From the Archive: Jeremy Denk, Tourguide at BachWorld
A great old idea increases appreciation for the Goldberg Variations
Many people involved with music share a sense that the “old” modes of discussion about the art are flawed, if not decrepit. Not just the sales and delivery and twitterized-criticism models, but everything that’s aimed at increasing audience “understanding.” There’s growing recognition that it’s important to bring listeners into the music in different ways. To equip people with the tools that lead to greater appreciation. And in the process, to cultivate more engaged listeners — not simply because it’s good business, but because in a very real sense, the art needs capable and astute obsessive devotees if it is going to thrive going forward. Even if, especially if, the music itself is centuries old.
Starting such a discussion is exceedingly hard to do in the Internet age, where the notion of spending five uninterrupted minutes with a piece by Bach or Mozart or John Coltrane seems exotic. The savoring of music — the burrowing into it, the digging past one’s first reaction — mostly exists off the clock, beyond the reach of endless status updates. To go into that kind of investigation is to put the phone down. That’s a big ask.
Thankfully artists are undaunted types by temperament, accustomed to the big ask. Last week, the pianist and essayist Jeremy Denk, who was a MacArthur Genius Grant recepient in 2013, offered a wonderfully inspired pathway into his new release. Liner Notes! On video! In carefully edited bite-sized chunks! There’s Denk at the piano, speaking conversationally as he shines a flashlight on some of the totemic work’s beguiling complexities. He begins by isolating the organizing theme, then shows how Bach massages it until it takes different form and visits different tonal centers. Later, he talks about the unique structural elements of the piece, and discusses its effect on Beethoven, sharing profound insights he’s gleaned from his deep dive into Bachworld.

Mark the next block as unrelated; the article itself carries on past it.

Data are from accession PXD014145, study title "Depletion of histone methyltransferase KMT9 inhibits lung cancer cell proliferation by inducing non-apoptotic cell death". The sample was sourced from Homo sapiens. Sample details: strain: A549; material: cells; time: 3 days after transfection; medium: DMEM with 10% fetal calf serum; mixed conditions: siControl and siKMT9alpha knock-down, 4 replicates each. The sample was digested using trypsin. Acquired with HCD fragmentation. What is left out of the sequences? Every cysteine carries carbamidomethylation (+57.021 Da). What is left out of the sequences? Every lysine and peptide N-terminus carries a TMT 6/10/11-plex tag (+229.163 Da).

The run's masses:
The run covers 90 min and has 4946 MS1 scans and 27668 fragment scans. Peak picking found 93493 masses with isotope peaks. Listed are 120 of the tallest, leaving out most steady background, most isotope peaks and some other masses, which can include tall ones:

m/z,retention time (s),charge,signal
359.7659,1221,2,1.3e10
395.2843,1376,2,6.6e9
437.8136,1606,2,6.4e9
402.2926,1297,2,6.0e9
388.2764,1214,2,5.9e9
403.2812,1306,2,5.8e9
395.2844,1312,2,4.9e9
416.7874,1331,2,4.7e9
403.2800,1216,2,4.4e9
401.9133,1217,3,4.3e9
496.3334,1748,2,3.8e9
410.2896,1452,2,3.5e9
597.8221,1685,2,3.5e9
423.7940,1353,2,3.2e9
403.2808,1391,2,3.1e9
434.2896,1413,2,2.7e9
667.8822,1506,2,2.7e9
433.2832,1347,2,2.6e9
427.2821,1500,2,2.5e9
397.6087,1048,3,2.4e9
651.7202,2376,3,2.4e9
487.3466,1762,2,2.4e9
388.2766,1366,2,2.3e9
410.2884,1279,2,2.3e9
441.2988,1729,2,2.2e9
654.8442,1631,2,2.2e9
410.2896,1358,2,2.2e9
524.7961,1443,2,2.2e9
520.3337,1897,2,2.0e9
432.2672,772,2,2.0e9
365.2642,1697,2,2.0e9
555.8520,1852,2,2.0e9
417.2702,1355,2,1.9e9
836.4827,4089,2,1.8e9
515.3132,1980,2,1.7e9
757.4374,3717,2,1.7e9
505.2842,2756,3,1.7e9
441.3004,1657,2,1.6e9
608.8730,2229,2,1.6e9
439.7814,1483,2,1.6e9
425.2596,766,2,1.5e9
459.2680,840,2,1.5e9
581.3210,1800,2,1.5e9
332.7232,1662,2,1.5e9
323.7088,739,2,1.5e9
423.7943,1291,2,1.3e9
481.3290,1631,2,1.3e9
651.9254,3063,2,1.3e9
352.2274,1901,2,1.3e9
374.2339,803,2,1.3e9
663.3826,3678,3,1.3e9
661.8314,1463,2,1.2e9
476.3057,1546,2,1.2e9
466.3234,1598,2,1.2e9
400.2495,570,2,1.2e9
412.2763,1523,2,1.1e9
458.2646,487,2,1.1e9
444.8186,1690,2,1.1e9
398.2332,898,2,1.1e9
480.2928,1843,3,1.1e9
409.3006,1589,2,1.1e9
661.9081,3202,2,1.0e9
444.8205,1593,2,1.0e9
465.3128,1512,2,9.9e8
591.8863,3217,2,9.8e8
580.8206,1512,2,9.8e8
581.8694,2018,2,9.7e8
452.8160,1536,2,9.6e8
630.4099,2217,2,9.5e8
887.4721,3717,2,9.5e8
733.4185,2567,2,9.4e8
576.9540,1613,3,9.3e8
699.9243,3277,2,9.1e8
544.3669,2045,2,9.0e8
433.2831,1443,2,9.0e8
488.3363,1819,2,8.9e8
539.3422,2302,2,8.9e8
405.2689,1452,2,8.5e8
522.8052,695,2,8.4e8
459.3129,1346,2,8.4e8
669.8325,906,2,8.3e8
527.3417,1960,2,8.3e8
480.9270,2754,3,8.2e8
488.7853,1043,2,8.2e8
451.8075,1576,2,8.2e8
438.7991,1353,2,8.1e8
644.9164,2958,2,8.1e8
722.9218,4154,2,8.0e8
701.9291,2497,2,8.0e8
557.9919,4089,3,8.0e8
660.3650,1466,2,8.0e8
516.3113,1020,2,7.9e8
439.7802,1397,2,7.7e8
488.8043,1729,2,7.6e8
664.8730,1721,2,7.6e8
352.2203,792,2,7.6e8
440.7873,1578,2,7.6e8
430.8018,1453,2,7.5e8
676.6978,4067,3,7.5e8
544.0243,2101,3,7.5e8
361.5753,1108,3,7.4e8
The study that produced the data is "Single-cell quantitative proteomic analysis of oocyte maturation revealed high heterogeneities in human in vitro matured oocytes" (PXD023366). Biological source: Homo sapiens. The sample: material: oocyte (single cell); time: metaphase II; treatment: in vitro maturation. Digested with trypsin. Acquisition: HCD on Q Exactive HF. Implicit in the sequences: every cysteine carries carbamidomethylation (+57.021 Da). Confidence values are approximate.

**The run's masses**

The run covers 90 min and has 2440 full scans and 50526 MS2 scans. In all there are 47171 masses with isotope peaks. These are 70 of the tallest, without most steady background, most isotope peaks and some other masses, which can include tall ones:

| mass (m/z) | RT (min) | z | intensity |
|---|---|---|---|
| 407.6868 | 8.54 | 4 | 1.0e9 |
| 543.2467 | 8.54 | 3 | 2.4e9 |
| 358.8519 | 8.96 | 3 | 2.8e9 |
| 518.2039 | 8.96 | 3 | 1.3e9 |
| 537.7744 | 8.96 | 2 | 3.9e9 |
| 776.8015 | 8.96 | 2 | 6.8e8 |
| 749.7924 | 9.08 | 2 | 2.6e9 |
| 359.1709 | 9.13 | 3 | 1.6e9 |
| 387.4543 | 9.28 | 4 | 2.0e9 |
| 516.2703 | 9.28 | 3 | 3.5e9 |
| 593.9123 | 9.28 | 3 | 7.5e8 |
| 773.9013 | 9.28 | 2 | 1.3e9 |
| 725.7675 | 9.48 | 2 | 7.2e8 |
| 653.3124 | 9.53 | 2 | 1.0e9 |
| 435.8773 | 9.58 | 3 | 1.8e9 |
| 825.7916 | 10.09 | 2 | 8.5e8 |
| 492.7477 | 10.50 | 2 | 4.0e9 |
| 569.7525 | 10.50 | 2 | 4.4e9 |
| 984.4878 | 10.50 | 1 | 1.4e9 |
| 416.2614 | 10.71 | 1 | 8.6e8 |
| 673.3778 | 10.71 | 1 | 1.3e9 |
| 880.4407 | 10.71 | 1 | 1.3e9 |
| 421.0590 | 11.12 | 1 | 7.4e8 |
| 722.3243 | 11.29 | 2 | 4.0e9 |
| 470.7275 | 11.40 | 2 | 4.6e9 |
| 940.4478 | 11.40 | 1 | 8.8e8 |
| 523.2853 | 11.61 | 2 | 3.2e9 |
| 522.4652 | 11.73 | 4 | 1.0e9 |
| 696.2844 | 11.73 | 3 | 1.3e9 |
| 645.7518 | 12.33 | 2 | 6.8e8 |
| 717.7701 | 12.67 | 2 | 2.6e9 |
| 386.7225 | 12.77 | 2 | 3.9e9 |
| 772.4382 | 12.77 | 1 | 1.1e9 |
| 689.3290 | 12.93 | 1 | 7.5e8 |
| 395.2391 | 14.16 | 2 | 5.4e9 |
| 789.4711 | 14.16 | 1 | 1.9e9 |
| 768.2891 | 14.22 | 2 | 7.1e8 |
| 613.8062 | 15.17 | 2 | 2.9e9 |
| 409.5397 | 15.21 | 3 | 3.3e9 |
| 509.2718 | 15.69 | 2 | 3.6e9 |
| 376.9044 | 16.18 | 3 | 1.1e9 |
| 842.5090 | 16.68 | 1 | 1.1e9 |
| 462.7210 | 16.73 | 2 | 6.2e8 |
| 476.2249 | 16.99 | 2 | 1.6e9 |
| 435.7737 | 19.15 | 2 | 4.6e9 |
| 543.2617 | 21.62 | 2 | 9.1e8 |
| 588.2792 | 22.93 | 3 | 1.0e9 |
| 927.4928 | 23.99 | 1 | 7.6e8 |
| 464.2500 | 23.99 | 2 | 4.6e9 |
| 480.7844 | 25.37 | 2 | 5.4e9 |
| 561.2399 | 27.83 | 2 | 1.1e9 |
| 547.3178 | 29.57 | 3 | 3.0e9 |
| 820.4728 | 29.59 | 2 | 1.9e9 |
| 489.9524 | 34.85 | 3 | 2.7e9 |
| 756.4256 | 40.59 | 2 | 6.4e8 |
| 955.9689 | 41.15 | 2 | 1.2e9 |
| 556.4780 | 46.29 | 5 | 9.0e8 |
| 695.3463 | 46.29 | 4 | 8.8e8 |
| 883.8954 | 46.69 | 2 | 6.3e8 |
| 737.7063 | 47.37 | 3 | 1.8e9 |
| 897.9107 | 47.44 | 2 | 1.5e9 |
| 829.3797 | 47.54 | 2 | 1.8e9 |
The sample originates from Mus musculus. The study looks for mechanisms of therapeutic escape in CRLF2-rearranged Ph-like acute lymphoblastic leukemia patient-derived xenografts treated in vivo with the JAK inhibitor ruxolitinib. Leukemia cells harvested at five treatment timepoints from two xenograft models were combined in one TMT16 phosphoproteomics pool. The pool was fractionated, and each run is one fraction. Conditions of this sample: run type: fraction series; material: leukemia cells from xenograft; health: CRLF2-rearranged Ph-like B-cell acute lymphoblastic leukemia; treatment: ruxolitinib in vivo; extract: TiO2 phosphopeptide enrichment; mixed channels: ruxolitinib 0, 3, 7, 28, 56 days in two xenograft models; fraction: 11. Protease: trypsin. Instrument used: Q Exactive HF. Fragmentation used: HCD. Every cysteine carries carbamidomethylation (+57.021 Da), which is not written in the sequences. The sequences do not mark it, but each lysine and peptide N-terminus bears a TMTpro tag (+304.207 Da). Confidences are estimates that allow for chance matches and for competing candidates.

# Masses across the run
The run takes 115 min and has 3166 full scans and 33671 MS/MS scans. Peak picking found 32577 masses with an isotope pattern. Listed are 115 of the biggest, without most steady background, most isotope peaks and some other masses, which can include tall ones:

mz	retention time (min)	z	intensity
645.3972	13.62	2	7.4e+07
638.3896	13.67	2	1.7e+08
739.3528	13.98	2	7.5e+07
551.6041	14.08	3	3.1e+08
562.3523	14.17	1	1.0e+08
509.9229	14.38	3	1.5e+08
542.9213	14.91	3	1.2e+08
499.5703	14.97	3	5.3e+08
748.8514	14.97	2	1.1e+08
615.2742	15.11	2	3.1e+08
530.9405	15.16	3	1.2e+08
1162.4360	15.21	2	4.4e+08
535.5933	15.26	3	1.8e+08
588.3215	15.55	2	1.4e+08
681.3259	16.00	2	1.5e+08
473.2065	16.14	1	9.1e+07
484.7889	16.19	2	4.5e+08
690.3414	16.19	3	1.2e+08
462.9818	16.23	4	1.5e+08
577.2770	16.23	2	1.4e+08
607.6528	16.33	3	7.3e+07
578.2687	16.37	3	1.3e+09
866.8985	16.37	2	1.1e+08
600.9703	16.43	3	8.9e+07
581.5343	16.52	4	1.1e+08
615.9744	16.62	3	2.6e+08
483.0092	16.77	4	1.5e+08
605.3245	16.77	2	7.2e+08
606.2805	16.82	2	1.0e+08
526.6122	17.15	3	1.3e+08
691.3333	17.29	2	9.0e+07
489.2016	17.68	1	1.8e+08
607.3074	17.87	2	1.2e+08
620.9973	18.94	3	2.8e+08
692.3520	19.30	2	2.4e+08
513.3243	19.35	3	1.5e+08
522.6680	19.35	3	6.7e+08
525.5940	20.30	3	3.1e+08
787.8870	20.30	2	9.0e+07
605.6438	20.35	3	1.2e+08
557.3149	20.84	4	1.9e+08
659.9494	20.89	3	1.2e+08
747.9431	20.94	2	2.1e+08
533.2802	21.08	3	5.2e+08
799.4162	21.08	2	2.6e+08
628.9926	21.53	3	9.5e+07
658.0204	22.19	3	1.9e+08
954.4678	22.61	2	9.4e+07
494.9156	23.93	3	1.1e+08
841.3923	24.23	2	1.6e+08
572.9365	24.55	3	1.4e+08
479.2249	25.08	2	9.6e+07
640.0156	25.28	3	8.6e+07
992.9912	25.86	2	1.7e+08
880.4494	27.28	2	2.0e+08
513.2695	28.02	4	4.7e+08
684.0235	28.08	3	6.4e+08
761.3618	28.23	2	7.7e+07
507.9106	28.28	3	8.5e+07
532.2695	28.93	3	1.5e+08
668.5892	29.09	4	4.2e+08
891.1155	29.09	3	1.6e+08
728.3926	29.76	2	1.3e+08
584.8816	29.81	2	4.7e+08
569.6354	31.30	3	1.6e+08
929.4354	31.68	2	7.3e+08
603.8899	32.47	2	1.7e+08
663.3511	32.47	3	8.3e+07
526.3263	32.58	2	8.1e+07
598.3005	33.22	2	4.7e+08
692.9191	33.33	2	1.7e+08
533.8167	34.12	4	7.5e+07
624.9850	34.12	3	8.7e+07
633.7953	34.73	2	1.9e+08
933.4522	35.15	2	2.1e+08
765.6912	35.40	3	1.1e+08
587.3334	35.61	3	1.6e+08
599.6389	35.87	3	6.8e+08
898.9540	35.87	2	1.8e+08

Watching him, either on the DVD included with the CD release or on Youtube, ir’s easy to become swept into Denk’s Bach-worshipping music-geek enthusiasm — but at the same time, it’s impossible to not learn something about the piece. He seems to be speaking extemporaneously, without a script; at times it’s like you’re hanging out with a natural-born teacher who’s bubbling over with information, and won’t stop until you feel as passionate as he does.
Of course Denk’s Liner Notes can be dismissed as simple marketing — they’re really just typical Electronic Press Kit fodder crossed with Theory 101 pedagogy and a bit of Leonard Bernstein in his Young Person’s Guide To the Orchestra period. But Denk seizes the chance to make the exercise meaningful beyond this. He’s comfortable in the role of explainer but not opposed to also being an evangelist — persuasive combination. After hearing him speak with such precision about the details of the work, it’s an absolute delight to hear him use so much of his personality — his poise and exacting sense of order, his restraint leavened by a childlike peering-around-corners curiosity — to bring Bach to life.
Here’s hoping others in the music industry (jazz people, are you listening?) will employ this liner notes approach to help build bridges between creative music and potential audiences. It’s overdue.